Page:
Release Date(s)1981 (July 15, 2014)
Studio(s)Trading Films (Criterion - Spine #712)
- Film/Program Grade: B-
- Video Grade: A
- Audio Grade: B+
- Extras Grade: B
David Cronenberg is one of my top five favorite filmmakers of all time. He’s made more than a few movies that I believe are downright brilliant. Even his misfires tend to be a lot more interesting than most directors’ successes. I even thought Cosmopolis was pretty good. I am the proud owner of original one-sheets of The Fly and Scanners. So when I say that Scanners is actually not a particularly good movie, I say it with love.
Stephen Lack stars as Cameron Vale, a powerful scanner who early on is abducted by the shadowy ConSec Corporation. ConSec’s Dr. Paul Ruth (Patrick McGoohan) wants Vale to track down a rogue scanner, Darryl Revok (Michael Ironside), with plans to create a master race of super-scanners. But none of that matters because most people just remember Scanners as that one movie with the exploding head.
Cronenberg’s early movies are interesting for their mix of big ideas with grindhouse-worthy exploitation. With Scanners, he was still developing as both a writer and director. I’d argue that Videodrome was his first fully-realized work. His script for Scanners manages the rare feat of being both needlessly complex and annoyingly simplistic at the same time. Half the dialogue boils down to, “I am a scanner. Where is Revok? He too is a scanner. As I am a scanner, I must find Revok and end his scanning for he is a scanner like me.” We get it, pal. What we don’t necessarily get right away is who’s working for ConSec, who’s working against ConSec and what the hell ConSec’s big plan is anyway. Revok’s plan? Got it. Makes sense. Everybody else’s plan? Not so much.
That said, there’s still quite a bit in Scanners to enjoy, including that awesome exploding head and the fantastic make-up effects of Dick Smith in the final scanner showdown. Michael Ironside guaranteed himself a place in the cult movie star pantheon with his charismatic, extremely physical performance. Ironside is so good that he completely overshadows poor Stephen Lack, who really doesn’t have the chops for a starring role. Jennifer O’Neill actually receives top billing but she doesn’t make much of an impression. In fact, I’d forgotten she was even in the movie until I watched it again.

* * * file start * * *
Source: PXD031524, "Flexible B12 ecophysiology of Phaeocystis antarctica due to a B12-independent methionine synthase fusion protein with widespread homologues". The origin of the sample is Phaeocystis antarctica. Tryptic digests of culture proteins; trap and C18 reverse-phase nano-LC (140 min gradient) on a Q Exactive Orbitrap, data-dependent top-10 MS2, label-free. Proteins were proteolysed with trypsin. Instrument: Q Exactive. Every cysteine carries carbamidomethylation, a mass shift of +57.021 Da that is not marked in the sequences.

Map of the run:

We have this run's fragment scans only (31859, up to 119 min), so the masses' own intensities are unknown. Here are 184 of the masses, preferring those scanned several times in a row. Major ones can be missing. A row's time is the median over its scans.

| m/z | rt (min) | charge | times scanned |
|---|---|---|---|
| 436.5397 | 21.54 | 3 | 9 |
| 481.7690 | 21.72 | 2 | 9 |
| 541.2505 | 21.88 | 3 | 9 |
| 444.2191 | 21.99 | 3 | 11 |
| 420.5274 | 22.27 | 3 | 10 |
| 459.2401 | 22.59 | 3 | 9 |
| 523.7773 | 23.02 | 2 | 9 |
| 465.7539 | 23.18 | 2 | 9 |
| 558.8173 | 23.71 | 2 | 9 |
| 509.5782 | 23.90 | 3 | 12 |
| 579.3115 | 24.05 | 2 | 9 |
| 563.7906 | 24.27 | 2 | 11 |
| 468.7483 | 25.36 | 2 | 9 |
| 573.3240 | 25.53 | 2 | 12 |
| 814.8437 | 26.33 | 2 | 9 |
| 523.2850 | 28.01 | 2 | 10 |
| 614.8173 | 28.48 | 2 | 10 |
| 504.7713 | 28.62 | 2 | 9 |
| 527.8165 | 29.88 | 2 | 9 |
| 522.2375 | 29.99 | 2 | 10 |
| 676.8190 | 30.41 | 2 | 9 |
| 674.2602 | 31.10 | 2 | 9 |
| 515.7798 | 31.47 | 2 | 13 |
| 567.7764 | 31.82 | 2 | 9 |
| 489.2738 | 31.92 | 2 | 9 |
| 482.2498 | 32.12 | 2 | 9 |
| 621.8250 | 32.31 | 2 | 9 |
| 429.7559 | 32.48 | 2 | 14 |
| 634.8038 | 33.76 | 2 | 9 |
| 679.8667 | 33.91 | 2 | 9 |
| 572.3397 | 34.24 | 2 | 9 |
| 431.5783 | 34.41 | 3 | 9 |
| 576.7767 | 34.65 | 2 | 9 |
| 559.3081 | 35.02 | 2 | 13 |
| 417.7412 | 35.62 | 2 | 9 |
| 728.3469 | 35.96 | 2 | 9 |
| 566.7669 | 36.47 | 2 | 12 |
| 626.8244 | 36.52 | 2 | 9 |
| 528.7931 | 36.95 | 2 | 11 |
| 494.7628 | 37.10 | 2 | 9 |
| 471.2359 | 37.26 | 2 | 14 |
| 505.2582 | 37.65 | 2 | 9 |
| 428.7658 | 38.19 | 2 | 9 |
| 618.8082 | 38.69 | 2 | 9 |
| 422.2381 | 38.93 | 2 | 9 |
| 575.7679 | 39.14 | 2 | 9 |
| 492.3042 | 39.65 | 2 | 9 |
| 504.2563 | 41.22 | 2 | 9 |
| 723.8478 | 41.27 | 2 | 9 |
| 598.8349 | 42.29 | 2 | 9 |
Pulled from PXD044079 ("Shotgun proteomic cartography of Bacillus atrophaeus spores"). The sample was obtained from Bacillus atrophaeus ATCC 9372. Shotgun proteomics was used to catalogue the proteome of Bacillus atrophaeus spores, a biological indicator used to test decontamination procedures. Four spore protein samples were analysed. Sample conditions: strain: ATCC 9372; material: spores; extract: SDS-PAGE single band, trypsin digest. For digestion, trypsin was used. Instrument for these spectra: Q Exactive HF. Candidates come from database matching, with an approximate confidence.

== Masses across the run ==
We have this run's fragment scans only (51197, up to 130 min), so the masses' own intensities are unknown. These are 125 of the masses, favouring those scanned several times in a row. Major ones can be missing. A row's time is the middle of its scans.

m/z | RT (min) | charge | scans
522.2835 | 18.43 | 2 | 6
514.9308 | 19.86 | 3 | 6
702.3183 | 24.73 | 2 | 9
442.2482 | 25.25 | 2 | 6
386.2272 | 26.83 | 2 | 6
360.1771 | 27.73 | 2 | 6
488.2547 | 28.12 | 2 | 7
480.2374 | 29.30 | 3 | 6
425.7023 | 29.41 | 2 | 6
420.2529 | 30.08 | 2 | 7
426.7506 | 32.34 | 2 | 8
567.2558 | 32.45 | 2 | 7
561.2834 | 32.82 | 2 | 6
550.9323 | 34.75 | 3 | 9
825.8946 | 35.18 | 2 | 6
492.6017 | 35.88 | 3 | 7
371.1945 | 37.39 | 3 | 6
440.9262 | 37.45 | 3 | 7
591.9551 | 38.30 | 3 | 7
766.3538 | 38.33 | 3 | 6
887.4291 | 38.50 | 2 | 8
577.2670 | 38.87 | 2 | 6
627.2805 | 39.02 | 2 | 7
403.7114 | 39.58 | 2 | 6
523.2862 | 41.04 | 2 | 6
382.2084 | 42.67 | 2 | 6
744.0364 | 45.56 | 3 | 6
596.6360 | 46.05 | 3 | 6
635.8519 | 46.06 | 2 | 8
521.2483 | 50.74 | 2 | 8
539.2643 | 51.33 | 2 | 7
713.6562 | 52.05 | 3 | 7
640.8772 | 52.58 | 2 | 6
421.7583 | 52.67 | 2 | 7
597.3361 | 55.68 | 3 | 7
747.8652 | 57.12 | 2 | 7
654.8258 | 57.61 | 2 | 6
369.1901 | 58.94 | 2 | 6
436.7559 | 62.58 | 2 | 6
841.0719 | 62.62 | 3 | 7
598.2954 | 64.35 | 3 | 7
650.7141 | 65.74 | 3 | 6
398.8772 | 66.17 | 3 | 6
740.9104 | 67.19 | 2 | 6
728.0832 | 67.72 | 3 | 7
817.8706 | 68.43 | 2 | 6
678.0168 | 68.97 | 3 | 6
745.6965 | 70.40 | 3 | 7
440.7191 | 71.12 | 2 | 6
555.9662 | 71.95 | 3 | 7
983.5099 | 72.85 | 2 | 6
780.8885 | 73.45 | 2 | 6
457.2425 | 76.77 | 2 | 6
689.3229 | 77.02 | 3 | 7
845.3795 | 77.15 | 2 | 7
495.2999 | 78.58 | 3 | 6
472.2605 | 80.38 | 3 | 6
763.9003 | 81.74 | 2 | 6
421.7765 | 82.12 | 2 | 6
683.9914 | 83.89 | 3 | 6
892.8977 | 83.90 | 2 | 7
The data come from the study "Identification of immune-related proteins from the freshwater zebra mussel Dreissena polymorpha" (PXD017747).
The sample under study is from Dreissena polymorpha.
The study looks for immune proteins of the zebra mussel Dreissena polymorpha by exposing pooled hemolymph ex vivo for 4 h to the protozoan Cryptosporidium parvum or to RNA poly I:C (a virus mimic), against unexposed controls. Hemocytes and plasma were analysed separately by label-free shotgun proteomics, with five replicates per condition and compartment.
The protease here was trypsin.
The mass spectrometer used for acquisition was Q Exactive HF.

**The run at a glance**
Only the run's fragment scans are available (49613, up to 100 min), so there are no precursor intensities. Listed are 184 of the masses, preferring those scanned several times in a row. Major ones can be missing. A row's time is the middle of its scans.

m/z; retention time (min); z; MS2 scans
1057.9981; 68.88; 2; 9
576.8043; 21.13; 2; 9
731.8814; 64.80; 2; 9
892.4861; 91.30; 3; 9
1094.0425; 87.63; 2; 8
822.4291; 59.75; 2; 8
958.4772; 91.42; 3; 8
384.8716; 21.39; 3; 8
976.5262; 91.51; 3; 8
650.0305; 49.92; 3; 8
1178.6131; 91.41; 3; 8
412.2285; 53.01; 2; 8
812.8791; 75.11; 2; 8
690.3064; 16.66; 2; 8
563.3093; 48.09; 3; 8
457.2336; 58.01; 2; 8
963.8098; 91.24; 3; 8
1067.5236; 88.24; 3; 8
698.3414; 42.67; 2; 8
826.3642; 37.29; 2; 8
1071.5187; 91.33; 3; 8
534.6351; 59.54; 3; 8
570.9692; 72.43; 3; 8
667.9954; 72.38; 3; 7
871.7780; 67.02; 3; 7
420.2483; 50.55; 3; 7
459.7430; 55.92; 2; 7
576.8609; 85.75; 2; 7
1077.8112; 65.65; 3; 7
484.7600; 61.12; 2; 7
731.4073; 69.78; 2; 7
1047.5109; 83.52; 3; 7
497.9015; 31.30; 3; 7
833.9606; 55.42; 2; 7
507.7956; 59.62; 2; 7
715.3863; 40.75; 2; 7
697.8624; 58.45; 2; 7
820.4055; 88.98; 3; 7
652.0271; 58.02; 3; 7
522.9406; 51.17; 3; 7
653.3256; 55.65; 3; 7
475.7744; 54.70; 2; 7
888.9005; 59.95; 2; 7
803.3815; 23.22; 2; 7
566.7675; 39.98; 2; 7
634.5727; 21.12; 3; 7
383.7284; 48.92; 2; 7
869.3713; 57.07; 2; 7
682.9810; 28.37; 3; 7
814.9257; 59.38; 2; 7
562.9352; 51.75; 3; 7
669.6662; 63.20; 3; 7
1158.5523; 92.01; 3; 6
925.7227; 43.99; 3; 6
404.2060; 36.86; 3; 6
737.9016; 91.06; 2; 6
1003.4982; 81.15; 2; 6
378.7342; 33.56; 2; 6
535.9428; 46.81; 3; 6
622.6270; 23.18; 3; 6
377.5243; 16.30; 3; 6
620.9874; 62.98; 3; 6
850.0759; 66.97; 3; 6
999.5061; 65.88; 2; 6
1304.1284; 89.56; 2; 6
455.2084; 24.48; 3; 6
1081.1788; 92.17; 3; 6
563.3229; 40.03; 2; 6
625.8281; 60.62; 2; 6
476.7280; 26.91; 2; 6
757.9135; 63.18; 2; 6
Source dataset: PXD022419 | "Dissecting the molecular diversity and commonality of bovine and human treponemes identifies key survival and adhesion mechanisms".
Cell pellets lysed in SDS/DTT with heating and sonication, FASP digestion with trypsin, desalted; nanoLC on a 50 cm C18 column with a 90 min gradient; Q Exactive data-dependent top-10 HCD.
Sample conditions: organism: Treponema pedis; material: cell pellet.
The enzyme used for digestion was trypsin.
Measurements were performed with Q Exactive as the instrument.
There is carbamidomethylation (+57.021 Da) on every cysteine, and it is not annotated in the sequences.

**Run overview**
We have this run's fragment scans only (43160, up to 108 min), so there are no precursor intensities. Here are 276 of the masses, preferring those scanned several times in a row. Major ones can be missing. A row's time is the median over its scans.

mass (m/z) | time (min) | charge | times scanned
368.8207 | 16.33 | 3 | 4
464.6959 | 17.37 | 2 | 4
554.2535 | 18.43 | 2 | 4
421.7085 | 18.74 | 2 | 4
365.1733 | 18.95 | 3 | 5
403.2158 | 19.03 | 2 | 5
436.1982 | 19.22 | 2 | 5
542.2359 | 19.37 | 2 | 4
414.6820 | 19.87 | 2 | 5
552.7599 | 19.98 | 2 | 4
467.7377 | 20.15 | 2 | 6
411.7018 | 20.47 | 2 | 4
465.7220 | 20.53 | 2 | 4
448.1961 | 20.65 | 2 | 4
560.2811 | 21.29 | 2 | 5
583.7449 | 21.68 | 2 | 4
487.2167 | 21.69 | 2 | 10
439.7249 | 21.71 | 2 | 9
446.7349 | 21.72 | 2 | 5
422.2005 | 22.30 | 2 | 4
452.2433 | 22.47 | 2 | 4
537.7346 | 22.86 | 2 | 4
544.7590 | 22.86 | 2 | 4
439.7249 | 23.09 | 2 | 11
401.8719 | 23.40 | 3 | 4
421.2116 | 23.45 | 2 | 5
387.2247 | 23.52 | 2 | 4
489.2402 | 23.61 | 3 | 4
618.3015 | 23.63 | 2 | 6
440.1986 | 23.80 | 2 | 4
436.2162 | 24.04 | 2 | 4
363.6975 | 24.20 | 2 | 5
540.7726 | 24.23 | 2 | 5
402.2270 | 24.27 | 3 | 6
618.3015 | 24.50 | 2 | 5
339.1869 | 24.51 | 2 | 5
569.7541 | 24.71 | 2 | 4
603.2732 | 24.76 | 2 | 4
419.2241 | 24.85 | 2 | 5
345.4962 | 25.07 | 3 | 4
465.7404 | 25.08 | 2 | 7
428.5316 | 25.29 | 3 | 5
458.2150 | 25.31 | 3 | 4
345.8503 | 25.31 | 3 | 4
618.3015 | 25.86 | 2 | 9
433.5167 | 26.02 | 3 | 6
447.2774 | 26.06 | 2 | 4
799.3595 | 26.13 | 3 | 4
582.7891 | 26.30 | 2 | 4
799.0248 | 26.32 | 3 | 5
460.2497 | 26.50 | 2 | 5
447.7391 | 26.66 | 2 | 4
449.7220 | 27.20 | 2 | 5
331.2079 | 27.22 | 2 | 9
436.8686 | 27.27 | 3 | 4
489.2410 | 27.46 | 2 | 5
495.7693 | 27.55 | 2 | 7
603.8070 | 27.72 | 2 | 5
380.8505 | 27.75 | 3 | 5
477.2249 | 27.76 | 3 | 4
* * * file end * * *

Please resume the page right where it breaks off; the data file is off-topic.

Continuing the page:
I kind of suspect that David Cronenberg knows that Scanners isn’t one of his best efforts. Criterion’s Blu-ray release is director-approved but Cronenberg himself is noticeably absent from the special features. Cronenberg will record an audio commentary for pretty much any movie he makes (he did one for Fast Company, for crying out loud), so I’ve got to assume there’s a reason he didn’t do one for Scanners. At least he supervised the new 2K transfer, which looks pretty spectacular. The uncompressed mono sound is also very good.
Both Ironside and Lack sit down for new on-camera interviews, both of which are very interesting and touch on both actors’ post-Scanners careers. A 22-minute featurette called The Scanners Way focuses primarily on special effects and showcases cinematographer Mark Irwin, makeup artists Stephan Dupuis, Chris Walas and Rick Baker, and pyrotechnic artist and all-around wild man Gary Zeller. Cronenberg looks back on his career-to-date in 11 minutes of excerpts from a 1981 episode of Canada’s The Bob McLean Show. The disc also includes a new 2K transfer of Stereo, Cronenberg’s 1969 debut feature. Stereo is best viewed as a curiosity because it really isn’t that successful on its own terms. At just over an hour, it barely qualifies as a feature film but it’s such a slog that it feels twice as long. Looks good in HD, though. The package is wrapped up with the original red-band trailer, a few radio spots, and a booklet with an excellent essay by Kim Newman, and two DVDs repeating the same content.
Does Scanners deserve to join the esteemed ranks of The Criterion Collection? Not really. Even the disc’s extras don’t really make the case for Scanners as much more than enjoyable drive-in fare. Still, it’s fun to see the company bring their impeccably high standards to slightly less respectable territory. Now let’s see what they can do with the best of Cronenberg’s early horror movies, The Brood.
- Adam Jahnke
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